Received date: December 27, 2016; Accepted date: February 08, 2017; Published date: February 11, 2017
Citation: Abbas F, Patel M, Abbas K, Shah P, Gurel MN (2017) Trimethoprim- Sulfamethoxazole (TMP-SMX) Induced Severe Systemic Reaction. J Pulm Respir Med 6: 393. doi: 10.4172/2161-105X.1000393
Copyright: © 2017 Abbas F, et al. This is an open-access article distributed under the terms of the Creative Commons Attribution License, which permits unrestricted use, distribution, and reproduction in any medium, provided the original author and source are credited.
Visit for more related articles at Journal of Pulmonary & Respiratory Medicine
Objective: Trimethoprim-Sulfamethoxazole (TMP-SMX) is a relatively commonly prescribed antibiotic. One of the rare but dramatic reactions to TMP-SMX is severe systemic reaction which can mimic sepsis or septic shock and this can be a diagnostic challenge especially in critical care setting. The objective is to raise information about this side effect. Study Selection: The case series includes two patients’ reports. The first patient was 85 year old woman who received TMP-SMX before dental extraction and presented with rash and fever. She met SIRS criteria with leukocytosis, bandemia, lactic acidosis and acute kidney injury. All the infectious work remained negative. She improved with supportive care. She received TMP-SMX again after a few weeks and again presented with similar clinical course. Again the infectious work up remained negative and she improved with supportive care. It was thought that TMP-SMX contributed to this. The second patient was 85 year old man who took TMP-SMX for right leg cellulitis and presented with systemic inflammatory response resembling septic shock. All the infectious work up remained negative. The patient recovered completely with supportive care. TMP-SMX was thought to be responsible for the side effect. Conclusion: TMP-SMX induced systemic reaction resembling anaphylaxis or sepsis is rare. Symptoms are very similar to classic sepsis and septic shock including fever, chills, leukocytosis and hemodynamic instability. This has been described mostly in HIV patients but this may happen in non-HIV patients as well.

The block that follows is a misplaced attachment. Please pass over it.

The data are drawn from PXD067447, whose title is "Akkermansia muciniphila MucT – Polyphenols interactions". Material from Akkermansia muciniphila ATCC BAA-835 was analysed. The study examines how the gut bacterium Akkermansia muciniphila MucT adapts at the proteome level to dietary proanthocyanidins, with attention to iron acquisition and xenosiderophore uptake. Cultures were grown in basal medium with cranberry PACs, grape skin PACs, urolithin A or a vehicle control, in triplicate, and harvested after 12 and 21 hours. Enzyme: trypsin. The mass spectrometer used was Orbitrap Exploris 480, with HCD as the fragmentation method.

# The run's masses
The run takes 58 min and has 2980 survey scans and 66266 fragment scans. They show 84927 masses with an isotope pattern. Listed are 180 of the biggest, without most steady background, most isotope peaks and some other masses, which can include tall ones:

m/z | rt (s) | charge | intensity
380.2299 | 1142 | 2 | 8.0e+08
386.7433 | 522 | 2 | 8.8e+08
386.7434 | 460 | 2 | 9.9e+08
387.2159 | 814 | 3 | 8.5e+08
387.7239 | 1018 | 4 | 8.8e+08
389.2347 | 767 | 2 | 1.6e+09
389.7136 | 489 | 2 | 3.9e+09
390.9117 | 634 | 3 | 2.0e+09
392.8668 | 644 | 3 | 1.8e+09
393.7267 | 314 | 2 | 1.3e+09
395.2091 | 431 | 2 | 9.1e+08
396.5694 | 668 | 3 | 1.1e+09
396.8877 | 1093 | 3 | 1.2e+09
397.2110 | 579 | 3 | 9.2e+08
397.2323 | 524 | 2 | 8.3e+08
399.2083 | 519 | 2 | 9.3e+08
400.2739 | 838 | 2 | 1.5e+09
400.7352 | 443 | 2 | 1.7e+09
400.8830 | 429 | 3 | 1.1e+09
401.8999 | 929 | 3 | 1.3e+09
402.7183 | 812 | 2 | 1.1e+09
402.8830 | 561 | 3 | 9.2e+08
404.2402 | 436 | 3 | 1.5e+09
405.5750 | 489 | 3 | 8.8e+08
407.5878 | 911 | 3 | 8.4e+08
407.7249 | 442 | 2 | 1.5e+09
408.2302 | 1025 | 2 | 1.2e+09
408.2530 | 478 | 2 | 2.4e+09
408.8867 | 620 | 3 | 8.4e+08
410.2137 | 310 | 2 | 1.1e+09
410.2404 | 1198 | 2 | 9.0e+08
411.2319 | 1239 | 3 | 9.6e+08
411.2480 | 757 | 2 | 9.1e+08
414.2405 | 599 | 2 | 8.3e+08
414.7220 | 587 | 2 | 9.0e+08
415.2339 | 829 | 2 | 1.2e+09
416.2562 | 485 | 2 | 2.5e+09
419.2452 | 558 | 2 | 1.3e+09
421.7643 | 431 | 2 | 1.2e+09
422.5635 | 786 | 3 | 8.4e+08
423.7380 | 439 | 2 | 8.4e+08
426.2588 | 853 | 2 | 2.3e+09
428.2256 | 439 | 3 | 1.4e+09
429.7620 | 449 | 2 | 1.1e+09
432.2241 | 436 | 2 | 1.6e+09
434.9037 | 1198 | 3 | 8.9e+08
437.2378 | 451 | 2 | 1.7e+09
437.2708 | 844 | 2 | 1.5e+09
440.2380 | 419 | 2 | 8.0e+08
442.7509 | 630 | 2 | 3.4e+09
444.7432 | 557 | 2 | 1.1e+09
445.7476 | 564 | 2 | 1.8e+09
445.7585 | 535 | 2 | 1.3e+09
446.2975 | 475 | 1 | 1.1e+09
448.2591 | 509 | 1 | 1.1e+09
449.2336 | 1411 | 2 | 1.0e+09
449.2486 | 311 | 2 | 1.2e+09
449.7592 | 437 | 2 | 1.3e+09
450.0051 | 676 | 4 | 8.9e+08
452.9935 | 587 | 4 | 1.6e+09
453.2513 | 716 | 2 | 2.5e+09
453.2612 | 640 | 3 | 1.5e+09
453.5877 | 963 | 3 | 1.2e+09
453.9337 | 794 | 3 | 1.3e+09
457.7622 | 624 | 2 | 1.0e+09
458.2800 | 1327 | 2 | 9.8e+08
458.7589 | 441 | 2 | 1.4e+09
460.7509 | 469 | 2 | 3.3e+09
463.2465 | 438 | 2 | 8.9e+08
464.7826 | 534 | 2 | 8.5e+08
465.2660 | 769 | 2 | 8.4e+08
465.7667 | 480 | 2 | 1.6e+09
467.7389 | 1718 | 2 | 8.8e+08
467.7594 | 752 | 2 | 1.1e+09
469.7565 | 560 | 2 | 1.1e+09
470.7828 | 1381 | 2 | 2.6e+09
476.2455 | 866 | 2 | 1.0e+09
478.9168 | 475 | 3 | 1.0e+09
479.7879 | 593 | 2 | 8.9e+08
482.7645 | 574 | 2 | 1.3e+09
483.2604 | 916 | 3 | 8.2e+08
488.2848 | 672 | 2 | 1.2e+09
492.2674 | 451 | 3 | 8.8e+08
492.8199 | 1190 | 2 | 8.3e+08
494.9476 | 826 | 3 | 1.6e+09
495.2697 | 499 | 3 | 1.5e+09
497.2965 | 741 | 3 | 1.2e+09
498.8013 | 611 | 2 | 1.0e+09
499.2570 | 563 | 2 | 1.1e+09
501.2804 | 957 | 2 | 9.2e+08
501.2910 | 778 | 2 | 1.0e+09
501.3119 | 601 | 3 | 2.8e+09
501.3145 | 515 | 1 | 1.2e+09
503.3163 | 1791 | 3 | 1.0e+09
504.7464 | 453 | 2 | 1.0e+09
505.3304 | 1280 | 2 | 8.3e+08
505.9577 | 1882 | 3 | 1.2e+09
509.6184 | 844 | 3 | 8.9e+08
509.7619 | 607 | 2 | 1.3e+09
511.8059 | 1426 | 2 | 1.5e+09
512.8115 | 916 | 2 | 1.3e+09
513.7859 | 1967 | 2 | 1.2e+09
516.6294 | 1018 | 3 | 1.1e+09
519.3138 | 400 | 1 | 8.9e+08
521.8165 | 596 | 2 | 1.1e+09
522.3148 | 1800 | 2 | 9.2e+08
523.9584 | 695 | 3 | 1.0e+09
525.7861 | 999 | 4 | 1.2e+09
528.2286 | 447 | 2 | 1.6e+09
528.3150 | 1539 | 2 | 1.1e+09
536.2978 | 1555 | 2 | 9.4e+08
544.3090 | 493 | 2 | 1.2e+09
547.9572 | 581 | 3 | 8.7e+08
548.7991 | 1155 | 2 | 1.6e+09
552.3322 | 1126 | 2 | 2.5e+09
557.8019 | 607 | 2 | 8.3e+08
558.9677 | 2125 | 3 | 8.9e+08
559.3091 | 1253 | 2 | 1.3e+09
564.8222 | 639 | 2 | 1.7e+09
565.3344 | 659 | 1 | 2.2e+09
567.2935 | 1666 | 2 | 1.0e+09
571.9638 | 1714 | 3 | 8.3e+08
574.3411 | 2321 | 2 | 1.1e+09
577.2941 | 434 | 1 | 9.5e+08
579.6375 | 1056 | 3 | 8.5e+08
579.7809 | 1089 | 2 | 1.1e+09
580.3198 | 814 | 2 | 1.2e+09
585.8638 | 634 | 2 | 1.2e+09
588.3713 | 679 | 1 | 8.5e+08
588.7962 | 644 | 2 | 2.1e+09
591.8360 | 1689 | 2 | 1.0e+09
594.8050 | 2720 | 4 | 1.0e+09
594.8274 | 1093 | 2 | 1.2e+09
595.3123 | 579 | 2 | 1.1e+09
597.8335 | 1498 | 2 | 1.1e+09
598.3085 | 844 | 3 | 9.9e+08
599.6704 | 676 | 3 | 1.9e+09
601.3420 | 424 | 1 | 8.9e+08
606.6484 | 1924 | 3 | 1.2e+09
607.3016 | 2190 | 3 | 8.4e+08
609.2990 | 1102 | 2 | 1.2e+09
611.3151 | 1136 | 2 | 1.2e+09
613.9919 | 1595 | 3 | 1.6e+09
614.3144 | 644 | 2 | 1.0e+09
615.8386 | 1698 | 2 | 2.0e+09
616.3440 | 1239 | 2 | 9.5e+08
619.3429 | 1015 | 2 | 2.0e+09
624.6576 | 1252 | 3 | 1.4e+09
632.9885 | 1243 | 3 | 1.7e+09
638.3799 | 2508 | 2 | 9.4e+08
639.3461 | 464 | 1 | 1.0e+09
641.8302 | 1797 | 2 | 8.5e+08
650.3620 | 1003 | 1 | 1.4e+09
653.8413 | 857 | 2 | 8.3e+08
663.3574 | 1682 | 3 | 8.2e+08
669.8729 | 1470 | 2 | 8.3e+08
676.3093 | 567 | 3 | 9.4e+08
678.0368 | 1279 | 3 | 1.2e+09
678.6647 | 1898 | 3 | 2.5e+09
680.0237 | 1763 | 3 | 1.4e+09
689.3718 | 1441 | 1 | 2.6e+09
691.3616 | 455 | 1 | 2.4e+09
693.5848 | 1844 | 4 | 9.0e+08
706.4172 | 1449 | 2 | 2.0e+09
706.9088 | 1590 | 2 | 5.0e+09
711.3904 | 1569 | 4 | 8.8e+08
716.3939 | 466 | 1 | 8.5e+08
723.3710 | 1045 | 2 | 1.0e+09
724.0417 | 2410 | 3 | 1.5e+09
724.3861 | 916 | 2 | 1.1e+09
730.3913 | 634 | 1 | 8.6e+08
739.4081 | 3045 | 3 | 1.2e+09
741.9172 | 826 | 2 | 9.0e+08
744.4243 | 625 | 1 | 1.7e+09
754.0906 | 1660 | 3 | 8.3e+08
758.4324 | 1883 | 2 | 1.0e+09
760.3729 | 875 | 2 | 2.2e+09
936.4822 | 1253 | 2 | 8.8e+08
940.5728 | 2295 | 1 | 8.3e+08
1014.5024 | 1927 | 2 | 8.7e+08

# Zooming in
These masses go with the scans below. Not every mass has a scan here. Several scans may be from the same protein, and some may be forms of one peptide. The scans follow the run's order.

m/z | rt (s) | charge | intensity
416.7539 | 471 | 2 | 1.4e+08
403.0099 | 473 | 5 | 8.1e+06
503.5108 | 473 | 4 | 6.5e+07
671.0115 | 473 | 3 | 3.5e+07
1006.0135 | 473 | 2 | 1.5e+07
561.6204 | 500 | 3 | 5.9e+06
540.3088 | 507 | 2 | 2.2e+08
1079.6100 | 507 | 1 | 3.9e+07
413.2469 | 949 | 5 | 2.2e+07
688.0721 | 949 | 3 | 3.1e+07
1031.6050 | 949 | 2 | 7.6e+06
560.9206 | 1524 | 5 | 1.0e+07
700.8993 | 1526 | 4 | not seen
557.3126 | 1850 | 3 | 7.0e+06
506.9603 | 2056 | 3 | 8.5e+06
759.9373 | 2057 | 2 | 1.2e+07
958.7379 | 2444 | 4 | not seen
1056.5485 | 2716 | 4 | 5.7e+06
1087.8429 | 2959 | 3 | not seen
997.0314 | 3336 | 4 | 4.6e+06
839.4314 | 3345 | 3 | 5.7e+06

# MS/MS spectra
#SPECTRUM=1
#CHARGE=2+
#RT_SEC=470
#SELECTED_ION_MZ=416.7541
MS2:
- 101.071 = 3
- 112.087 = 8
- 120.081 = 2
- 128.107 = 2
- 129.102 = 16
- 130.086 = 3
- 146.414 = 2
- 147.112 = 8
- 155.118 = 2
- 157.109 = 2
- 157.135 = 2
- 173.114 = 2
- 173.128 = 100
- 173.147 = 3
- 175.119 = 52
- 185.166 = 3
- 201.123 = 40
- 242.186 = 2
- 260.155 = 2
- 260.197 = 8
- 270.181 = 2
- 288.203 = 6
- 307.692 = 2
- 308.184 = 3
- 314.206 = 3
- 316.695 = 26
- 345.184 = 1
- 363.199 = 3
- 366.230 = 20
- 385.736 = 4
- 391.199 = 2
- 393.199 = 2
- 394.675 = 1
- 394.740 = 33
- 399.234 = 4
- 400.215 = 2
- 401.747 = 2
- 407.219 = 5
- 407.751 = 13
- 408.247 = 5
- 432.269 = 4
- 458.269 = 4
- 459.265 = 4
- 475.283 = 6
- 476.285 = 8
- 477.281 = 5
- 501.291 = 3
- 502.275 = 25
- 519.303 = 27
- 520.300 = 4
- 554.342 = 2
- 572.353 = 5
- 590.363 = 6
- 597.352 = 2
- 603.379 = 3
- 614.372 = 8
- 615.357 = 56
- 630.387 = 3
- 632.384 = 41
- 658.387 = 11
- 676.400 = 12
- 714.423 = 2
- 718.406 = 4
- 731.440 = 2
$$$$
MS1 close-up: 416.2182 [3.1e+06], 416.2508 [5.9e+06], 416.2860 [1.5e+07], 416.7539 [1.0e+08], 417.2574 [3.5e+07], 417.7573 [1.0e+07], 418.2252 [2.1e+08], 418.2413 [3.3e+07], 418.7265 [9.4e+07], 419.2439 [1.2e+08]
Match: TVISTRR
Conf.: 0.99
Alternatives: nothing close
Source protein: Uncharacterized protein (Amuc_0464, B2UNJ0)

Bactrim; Trimethoprim-sulfamethoxazole; SIRS; Sepsis like syndrome; Septic shock; Drug reaction
Trimethoprim-Sulfamethoxazole (TMP-SMX) is a relatively commonly prescribed antibiotic. TMP-SMX related adverse effects are more common in HIV infected patients than non-HIV infected patients. One of the rare but dramatic reaction to TMP-SMX can resemble anaphylaxis or sepsis and has been well described in patients infected with human immunodeficiency virus (HIV) [1,2]. We report such unusual reaction to TMP-SMX in two patients who were not infected with HIV.
An 85 year old woman with history of bio-prosthetic mitral valve presented with fever and rigors four hours after she took trimethoprimsulfamethoxazole (TMP-SMX) before dental work up. On physical examination, she had maculopapular rash on her face and left arm. Her labs showed leukocytosis of 22,300/ul with 23% bands, lactic acid of 5.2 mmol/L, Creatinine of 1.3 mg/dl with baseline creatinine of 0.9 mg/ dl and potassium of 4.3 mEq/L. She was initially managed with broad spectrum antibiotics which were discontinued after 48 hours. Blood cultures and urine cultures remained negative for any bacterial growth. CT abdomen, CT chest and transthoracic echocardiography failed to show any source of infection. She was managed with supportive care with no recurrence of symptoms, resolution of leukocytosis and normalization of creatinine. She was discharged home after four days with the diagnosis of severe sepsis with unclear source.